Renata Sperandio (Italian Cultural Institute), George Fleeton.

Puccini's Heroines

George Fleeton

This is the redacted text of my Talk on Puccini’s Operatic Heroines given at the Istituto Italiano di Cultura in Dublin on October 05, 2015. 

Mimì e le piccole donne innamorate di Giacomo Puccini

The Operas

Le Villi, leggenda drammatica, Milano, 1884 

Edgar, dramma lirico, Milano, 1889

Manon Lescaut, dramma lirico, Torino, 1893

La bohème, scene liriche, Torino, 1896

Tosca, melodramma, Roma, 1900

Madama Butterfly, tragedia giapponese, Milano, 1904

La fanciulla del West, New York, 1910

La rondine, commedia lirica, Monte Carlo, 1917

Il trittico: Il tabarro, Suor Angelica, Gianni Schicchi, New York, 1918

Turandot, dramma lirico, Milano, 1926

The Heroines

Anna                       (Villi)

Fidelia / Tigrana   (Edgar)


Mimì / Musetta     (Bohème)


Cio-cio-san            (Butterfly)

Minnie                   (Fanciulla)

Magda                     (Rondine)

Giorgetta – Angelica – Lauretta      (Trittico)

Turandot / Liù

Anna, Fidelia: establishing the DNA

Our encounters with Puccini’s little women in love start on a spring day of celebration in a village near the Black Forest: Anna has just been engaged to Roberto but he must leave that evening for the Rhineland, where he will succumb to the ‘lures of an adventuress’.

Le Villi was Puccini’s first opera, and he was 26.

We are in Giselle territory here, where the ghosts of jilted girls (le villi) - Anna’s fate – dance at night, and should a faithless lover – in this case Roberto – encounter them he must join in the dance until he falls exhausted and dies.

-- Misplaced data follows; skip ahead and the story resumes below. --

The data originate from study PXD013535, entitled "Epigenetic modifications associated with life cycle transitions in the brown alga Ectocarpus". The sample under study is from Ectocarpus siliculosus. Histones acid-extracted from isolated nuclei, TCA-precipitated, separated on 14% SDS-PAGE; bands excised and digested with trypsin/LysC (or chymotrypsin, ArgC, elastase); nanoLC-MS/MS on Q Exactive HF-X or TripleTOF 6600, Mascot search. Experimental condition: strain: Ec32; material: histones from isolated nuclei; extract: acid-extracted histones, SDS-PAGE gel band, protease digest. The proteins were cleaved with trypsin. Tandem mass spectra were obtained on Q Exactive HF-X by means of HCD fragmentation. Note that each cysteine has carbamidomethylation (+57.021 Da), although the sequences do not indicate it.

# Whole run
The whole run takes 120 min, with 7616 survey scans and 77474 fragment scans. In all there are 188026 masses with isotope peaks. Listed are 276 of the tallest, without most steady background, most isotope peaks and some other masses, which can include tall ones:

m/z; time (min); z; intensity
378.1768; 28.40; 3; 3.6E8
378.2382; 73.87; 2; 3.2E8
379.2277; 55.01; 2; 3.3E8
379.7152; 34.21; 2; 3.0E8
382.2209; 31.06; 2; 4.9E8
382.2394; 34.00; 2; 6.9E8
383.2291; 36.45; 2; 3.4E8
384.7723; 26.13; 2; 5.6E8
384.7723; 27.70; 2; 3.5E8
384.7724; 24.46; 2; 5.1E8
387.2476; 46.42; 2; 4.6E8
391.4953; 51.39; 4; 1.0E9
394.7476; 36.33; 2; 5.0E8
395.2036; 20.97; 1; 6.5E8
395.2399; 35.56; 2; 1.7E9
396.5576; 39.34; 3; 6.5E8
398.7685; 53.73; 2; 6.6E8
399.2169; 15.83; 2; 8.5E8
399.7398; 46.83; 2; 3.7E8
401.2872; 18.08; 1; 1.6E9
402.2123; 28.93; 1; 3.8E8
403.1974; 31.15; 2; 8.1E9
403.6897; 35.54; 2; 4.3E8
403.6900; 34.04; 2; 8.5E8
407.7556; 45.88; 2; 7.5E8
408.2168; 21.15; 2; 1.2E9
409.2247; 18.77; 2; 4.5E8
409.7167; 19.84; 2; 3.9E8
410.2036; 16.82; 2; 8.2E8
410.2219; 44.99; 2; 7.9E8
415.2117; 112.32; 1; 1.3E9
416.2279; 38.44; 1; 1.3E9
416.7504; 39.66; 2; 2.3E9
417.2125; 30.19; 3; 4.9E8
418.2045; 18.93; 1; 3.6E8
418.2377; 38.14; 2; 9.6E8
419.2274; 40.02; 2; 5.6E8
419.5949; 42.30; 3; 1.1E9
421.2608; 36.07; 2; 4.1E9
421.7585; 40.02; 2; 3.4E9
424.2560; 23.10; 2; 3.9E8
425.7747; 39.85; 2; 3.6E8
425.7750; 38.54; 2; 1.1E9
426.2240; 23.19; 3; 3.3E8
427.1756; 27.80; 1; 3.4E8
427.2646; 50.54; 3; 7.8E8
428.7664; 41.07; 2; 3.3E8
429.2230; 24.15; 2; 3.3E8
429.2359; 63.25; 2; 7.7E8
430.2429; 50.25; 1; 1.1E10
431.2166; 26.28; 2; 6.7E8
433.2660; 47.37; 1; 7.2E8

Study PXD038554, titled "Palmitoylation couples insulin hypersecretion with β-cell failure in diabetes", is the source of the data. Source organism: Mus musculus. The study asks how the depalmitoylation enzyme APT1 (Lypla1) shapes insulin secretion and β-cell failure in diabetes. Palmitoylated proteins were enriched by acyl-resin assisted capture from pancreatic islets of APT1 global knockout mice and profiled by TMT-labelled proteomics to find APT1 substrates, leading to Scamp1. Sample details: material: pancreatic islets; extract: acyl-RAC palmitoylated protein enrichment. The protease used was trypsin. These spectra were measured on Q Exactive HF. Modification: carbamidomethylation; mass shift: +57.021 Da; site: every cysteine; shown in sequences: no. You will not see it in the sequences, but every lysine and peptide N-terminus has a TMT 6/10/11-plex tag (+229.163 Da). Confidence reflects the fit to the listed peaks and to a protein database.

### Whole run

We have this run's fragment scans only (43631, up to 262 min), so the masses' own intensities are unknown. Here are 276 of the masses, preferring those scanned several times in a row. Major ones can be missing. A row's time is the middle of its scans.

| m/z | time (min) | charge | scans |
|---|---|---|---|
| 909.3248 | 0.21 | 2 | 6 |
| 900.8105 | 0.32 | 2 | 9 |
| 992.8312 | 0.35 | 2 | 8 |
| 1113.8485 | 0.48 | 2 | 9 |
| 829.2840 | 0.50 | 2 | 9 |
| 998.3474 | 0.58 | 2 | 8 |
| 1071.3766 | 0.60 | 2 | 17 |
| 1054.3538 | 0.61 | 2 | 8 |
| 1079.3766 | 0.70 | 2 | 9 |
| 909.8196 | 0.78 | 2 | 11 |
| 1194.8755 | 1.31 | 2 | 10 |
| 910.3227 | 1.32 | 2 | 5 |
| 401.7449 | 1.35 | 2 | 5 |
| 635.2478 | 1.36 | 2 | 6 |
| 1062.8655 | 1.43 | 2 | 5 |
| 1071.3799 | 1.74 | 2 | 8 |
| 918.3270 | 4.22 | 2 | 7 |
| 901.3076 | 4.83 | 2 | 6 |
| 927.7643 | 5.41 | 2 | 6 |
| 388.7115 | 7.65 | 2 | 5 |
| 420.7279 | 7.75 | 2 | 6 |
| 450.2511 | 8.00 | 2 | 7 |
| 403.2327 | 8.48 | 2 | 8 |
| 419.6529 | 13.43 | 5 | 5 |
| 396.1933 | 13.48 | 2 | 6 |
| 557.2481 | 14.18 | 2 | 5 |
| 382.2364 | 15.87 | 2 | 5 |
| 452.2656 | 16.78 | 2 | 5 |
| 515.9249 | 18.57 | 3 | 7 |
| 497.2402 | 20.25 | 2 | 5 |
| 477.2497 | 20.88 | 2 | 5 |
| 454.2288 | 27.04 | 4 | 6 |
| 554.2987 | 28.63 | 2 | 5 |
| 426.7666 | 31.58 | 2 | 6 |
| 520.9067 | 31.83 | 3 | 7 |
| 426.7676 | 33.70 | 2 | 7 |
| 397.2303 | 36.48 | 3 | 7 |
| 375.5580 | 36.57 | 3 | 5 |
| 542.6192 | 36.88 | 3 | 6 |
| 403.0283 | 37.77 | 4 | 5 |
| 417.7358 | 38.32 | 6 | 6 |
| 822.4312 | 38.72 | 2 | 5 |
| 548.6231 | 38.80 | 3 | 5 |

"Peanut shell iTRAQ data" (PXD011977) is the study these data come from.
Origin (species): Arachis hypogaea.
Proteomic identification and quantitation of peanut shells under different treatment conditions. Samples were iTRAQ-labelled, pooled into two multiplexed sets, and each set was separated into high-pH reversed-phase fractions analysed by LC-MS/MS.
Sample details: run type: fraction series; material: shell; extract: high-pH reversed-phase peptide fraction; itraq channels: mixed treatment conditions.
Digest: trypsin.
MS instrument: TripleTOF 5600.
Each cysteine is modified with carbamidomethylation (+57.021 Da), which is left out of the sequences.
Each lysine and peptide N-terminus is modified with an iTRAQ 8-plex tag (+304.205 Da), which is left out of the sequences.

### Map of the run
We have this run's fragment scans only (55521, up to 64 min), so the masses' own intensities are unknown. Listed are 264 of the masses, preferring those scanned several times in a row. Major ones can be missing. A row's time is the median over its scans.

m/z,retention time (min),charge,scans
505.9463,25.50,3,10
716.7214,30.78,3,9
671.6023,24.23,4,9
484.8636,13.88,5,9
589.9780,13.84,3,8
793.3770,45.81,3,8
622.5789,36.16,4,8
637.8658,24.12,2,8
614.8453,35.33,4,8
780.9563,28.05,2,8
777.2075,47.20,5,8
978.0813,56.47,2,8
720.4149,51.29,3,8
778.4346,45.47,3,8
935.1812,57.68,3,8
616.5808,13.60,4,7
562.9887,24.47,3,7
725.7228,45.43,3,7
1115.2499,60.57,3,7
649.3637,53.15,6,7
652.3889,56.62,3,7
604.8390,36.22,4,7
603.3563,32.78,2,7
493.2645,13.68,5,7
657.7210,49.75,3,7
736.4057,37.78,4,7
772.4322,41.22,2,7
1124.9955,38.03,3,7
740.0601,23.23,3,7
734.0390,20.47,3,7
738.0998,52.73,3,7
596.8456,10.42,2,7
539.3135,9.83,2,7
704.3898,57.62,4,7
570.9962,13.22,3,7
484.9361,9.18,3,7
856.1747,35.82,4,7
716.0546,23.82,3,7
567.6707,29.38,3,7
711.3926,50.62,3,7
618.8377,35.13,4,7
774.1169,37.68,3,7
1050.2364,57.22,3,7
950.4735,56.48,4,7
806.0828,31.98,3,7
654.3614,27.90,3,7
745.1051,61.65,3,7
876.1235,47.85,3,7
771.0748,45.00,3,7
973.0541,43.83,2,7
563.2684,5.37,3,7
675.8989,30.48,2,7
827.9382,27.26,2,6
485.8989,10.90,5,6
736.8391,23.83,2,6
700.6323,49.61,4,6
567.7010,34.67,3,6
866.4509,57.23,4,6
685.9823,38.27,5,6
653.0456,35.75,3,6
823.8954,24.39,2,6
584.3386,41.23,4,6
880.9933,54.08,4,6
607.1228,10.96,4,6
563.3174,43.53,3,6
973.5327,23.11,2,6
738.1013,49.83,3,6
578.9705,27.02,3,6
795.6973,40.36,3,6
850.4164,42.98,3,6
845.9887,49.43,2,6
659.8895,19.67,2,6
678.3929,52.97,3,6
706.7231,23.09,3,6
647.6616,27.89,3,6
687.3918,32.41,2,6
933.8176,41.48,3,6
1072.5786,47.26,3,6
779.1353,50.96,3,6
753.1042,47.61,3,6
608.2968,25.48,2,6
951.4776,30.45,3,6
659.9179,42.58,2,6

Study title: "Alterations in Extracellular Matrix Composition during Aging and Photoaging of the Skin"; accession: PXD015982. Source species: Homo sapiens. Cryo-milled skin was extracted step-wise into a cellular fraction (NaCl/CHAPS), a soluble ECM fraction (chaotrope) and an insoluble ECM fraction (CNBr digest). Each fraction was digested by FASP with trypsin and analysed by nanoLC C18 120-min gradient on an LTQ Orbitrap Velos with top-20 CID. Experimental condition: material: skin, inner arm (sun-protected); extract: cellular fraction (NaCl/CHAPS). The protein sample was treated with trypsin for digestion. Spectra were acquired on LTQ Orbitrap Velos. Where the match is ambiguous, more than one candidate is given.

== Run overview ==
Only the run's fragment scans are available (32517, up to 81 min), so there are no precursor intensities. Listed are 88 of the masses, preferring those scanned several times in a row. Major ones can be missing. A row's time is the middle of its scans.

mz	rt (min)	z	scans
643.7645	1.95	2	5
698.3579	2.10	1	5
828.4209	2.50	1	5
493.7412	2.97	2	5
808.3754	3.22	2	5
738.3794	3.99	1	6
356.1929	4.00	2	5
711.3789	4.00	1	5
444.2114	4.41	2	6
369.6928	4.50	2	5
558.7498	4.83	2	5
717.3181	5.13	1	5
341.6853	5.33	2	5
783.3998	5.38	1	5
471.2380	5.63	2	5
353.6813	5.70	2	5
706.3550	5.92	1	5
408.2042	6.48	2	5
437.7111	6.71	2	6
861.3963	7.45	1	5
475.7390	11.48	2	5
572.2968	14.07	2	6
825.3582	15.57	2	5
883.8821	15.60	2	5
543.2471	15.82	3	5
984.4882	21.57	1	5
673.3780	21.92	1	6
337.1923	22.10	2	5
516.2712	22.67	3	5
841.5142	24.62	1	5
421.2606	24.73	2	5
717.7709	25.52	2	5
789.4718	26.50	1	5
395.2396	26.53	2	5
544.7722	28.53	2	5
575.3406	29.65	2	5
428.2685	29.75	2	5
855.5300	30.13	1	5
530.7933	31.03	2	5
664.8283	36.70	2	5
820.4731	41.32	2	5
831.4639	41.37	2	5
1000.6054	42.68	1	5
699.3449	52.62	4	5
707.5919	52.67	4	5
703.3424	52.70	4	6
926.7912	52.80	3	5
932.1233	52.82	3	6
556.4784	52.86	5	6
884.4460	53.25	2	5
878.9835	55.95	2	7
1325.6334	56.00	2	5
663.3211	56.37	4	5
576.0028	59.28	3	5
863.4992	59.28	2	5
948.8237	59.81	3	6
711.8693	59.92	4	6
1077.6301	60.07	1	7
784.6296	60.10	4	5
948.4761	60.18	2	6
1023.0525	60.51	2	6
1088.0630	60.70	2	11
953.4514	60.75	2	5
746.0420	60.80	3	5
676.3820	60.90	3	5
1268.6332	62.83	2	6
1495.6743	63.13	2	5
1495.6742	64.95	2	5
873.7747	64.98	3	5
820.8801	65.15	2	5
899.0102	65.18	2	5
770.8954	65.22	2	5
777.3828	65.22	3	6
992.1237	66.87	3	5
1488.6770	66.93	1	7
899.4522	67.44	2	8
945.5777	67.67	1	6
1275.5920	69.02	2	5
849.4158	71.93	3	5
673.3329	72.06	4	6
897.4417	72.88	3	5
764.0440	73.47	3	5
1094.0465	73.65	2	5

This opera and Puccini’s second are not widely performed today; Edgar is set in early 14th century Flanders; Edgar himself is undecided between his platonic love for Fidelia and his passion for Tigrana, and it will all end badly because vengeful Tigrana, abandoned by a remorseful Edgar, stabs Fidelia and we find ourselves at the very beginning of post-Romantic verismo opera.

Each of Puccini’s two earliest women in love, in a real sense therefore, establish a particular thrust in his choices of material that result, for us, in some of the best known operatic melodramas in the entire history of the art form.

Manon, Mimì, Magda, Giorgetta: the Paris operas

So our encounters with Puccini’s piccole donne innamorate really begin, for most of us, with Manon, on her tragic odyssey from Amiens to Paris and Le Havre, and on in to exile in Louisiana, where she ends up alone, lost and abandoned.